Pancreas grafts are susceptible to surgical complications mostly related to exocrine secretions and the low microcirculatory blood flow through the gland. During simultaneous kidney-pancreas transplantation, the systemic response depends on reperfusion of two organs acute graft pancreatitis, immunotherapy, coagulopathy, bleeding, and other factors. We performed a retrospective review of 10 adult simultaneous pancreas-kidney transplant patients to evaluate progression of early postoperative inflammation in the absence of infection. All patients were treated with four-drug therapy. We performed analyses of procalcitonin (PCT), C-reactive protein, serum creatinine, amylase, and lipase levels over the first 5 postoperative days. Relatively high peak PCT levels (maximum 130 ng/mL) were reached within 24 to 48 hours postoperatively followed by a moderate decrease. Consistent with this observation, the serum creatinine, amylase, and lipase levels decreased continuously to normal concentrations within the first week. The increased PCT levels seemed depend upon the surgical procedure and intraoperative events. PCT was superior to C-reactive protein to discriminate infection from inflammation in this setting. The dynamics of PCT levels, rather than absolute values, seemed to be important. Lack of a decrease in PCT levels after the peak, suggested an infectious complication or the development of sepsis. Monitoring and assessment of PCT levels may help in early recognition of infection and institution of therapy.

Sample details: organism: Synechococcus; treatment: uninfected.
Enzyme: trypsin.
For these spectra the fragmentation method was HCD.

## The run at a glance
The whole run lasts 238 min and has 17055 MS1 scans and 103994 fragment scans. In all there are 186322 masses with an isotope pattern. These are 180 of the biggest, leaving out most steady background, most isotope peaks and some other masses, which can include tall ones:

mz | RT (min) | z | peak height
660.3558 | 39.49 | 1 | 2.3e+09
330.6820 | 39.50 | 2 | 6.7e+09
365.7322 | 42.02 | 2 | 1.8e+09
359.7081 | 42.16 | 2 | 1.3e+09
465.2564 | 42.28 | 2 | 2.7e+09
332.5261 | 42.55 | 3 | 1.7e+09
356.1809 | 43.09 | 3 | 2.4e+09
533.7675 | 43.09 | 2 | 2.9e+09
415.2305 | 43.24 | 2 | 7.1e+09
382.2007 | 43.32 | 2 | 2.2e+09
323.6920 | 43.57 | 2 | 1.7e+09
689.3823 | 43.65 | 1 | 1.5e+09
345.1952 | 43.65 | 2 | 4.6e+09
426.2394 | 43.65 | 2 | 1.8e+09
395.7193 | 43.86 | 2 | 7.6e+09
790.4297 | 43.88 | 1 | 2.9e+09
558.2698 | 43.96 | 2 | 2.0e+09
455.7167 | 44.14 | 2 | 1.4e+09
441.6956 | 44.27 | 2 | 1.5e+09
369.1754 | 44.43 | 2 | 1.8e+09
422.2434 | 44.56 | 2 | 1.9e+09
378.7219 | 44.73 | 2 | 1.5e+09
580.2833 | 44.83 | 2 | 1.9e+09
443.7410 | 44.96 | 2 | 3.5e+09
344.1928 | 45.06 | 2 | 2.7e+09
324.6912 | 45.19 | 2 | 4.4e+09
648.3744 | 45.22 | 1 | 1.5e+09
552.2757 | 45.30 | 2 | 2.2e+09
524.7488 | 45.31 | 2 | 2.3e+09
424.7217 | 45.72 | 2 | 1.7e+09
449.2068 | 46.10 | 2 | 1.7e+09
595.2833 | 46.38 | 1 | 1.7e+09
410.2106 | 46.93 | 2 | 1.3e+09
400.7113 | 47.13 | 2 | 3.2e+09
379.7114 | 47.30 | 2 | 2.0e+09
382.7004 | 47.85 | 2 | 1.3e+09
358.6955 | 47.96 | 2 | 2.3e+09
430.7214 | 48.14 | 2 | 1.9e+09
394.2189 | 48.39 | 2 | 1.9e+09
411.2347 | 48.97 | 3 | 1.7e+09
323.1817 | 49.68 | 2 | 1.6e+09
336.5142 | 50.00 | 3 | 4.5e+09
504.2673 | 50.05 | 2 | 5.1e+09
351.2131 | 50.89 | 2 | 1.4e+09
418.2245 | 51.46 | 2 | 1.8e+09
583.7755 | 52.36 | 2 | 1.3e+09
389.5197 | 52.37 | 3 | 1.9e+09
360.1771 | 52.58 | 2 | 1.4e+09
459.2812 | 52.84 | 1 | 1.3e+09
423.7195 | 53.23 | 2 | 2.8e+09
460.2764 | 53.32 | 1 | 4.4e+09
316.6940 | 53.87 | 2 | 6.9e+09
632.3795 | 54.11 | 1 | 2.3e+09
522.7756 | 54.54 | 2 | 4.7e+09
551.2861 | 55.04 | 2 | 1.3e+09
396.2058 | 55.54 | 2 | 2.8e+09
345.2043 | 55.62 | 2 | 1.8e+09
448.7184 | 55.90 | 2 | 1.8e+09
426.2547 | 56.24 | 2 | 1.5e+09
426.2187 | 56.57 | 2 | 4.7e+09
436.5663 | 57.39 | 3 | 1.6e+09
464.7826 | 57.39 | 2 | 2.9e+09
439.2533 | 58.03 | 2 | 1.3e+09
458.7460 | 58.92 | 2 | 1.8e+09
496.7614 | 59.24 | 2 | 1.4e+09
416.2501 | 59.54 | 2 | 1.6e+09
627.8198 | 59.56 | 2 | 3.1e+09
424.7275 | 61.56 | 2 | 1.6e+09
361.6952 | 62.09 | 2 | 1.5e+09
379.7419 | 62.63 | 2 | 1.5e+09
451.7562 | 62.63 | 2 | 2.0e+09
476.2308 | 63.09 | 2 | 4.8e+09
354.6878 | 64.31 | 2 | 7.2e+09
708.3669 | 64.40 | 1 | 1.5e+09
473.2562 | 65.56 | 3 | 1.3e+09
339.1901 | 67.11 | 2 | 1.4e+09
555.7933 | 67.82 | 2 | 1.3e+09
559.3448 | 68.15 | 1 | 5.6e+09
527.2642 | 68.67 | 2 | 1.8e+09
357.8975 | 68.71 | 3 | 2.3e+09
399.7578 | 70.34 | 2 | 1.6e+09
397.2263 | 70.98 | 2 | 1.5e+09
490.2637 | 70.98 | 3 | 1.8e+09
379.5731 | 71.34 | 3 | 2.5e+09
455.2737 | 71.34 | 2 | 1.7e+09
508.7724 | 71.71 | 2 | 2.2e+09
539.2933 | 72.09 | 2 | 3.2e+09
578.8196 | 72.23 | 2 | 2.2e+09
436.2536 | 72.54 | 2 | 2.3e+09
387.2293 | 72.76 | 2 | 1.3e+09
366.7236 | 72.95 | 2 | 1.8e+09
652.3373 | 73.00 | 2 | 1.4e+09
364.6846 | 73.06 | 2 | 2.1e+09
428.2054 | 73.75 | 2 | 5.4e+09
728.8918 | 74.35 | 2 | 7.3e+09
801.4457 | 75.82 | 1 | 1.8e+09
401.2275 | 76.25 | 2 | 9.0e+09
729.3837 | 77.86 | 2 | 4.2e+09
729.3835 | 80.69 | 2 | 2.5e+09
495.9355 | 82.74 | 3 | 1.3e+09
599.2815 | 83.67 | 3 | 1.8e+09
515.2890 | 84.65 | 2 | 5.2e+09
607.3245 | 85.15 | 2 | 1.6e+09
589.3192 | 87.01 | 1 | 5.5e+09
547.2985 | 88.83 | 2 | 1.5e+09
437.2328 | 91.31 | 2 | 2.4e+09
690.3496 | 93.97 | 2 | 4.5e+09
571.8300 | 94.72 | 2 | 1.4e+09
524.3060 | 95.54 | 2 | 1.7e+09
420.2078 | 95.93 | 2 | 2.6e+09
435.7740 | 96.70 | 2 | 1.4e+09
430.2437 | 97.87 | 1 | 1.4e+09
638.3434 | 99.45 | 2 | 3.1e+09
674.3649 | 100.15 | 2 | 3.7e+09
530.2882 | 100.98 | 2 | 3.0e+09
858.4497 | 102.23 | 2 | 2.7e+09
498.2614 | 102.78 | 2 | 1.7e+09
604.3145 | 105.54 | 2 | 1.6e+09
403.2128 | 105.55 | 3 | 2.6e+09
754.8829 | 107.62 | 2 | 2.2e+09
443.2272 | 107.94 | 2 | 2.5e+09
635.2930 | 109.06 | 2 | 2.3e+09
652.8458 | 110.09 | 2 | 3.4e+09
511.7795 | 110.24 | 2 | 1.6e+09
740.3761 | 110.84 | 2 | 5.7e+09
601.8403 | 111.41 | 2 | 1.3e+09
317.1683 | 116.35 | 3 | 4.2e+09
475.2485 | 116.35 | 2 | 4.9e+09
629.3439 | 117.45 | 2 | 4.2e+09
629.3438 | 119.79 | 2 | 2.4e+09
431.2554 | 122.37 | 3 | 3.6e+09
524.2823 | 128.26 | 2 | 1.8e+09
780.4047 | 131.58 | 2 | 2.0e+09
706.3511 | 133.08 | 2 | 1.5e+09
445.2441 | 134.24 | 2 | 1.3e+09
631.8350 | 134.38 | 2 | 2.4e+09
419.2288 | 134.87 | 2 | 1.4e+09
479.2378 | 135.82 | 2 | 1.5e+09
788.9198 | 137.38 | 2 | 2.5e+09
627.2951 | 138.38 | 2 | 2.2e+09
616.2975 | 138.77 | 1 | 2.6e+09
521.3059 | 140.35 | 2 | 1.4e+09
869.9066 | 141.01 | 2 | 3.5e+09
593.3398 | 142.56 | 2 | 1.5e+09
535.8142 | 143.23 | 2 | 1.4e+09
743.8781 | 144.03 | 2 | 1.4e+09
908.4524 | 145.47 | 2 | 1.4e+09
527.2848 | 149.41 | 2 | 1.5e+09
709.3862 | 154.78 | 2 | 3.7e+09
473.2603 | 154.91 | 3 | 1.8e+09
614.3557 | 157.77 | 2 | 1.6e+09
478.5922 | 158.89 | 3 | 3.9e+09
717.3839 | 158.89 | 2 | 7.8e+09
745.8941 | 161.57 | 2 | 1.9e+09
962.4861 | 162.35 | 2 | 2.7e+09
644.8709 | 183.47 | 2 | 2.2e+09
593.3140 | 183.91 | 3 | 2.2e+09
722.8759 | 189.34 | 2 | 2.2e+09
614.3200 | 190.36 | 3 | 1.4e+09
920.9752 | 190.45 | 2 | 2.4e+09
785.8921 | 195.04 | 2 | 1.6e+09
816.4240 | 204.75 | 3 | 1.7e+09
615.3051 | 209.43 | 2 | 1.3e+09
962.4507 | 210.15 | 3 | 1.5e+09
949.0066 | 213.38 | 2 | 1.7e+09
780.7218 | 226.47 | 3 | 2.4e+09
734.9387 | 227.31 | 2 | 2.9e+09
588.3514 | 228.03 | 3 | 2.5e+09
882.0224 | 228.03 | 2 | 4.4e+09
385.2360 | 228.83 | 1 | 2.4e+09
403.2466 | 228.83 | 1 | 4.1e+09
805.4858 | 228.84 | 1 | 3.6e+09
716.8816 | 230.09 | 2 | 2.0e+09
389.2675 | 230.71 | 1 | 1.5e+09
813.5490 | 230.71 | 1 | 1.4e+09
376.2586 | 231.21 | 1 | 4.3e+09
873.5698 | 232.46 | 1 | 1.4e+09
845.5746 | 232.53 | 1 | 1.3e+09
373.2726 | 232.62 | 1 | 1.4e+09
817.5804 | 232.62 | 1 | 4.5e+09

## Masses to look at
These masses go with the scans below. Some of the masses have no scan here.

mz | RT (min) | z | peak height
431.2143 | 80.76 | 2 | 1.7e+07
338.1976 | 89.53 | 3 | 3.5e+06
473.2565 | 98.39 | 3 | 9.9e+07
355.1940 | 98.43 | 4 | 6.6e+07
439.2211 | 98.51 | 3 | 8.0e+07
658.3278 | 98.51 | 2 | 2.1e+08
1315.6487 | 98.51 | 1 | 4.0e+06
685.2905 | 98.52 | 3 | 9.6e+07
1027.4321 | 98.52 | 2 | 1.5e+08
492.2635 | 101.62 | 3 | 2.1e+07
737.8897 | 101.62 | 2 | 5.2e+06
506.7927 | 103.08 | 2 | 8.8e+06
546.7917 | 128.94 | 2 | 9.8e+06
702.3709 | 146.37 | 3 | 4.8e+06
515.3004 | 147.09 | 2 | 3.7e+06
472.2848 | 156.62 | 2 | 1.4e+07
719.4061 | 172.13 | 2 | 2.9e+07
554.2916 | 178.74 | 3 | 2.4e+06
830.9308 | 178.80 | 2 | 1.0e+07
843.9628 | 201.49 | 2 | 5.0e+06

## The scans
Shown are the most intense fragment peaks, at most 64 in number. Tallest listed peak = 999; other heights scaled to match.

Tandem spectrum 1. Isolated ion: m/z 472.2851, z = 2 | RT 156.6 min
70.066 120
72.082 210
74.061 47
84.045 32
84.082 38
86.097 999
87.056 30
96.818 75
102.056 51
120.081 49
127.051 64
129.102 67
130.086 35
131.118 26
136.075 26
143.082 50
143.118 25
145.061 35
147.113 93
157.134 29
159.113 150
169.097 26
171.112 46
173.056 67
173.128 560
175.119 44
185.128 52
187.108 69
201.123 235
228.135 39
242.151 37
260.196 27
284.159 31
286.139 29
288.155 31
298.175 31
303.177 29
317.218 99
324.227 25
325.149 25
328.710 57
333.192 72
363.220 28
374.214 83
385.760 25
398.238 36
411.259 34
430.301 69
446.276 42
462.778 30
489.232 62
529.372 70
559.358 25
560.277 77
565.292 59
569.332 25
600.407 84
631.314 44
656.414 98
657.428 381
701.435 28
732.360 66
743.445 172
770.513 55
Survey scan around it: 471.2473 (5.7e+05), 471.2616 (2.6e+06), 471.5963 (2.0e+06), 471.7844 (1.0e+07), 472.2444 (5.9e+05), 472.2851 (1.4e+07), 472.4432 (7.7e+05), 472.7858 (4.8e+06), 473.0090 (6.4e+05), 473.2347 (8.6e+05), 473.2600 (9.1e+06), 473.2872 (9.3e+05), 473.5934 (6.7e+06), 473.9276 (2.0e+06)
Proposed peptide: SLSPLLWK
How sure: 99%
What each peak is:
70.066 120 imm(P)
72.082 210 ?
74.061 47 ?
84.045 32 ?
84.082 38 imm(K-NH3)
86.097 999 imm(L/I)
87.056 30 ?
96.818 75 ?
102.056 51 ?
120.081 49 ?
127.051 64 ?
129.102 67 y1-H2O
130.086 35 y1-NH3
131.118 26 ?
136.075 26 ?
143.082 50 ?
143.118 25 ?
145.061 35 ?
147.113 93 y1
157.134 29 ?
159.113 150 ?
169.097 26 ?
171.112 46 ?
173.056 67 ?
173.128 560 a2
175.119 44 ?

|Number of pages||4|
|Publication status||Published - Sep 1 2012|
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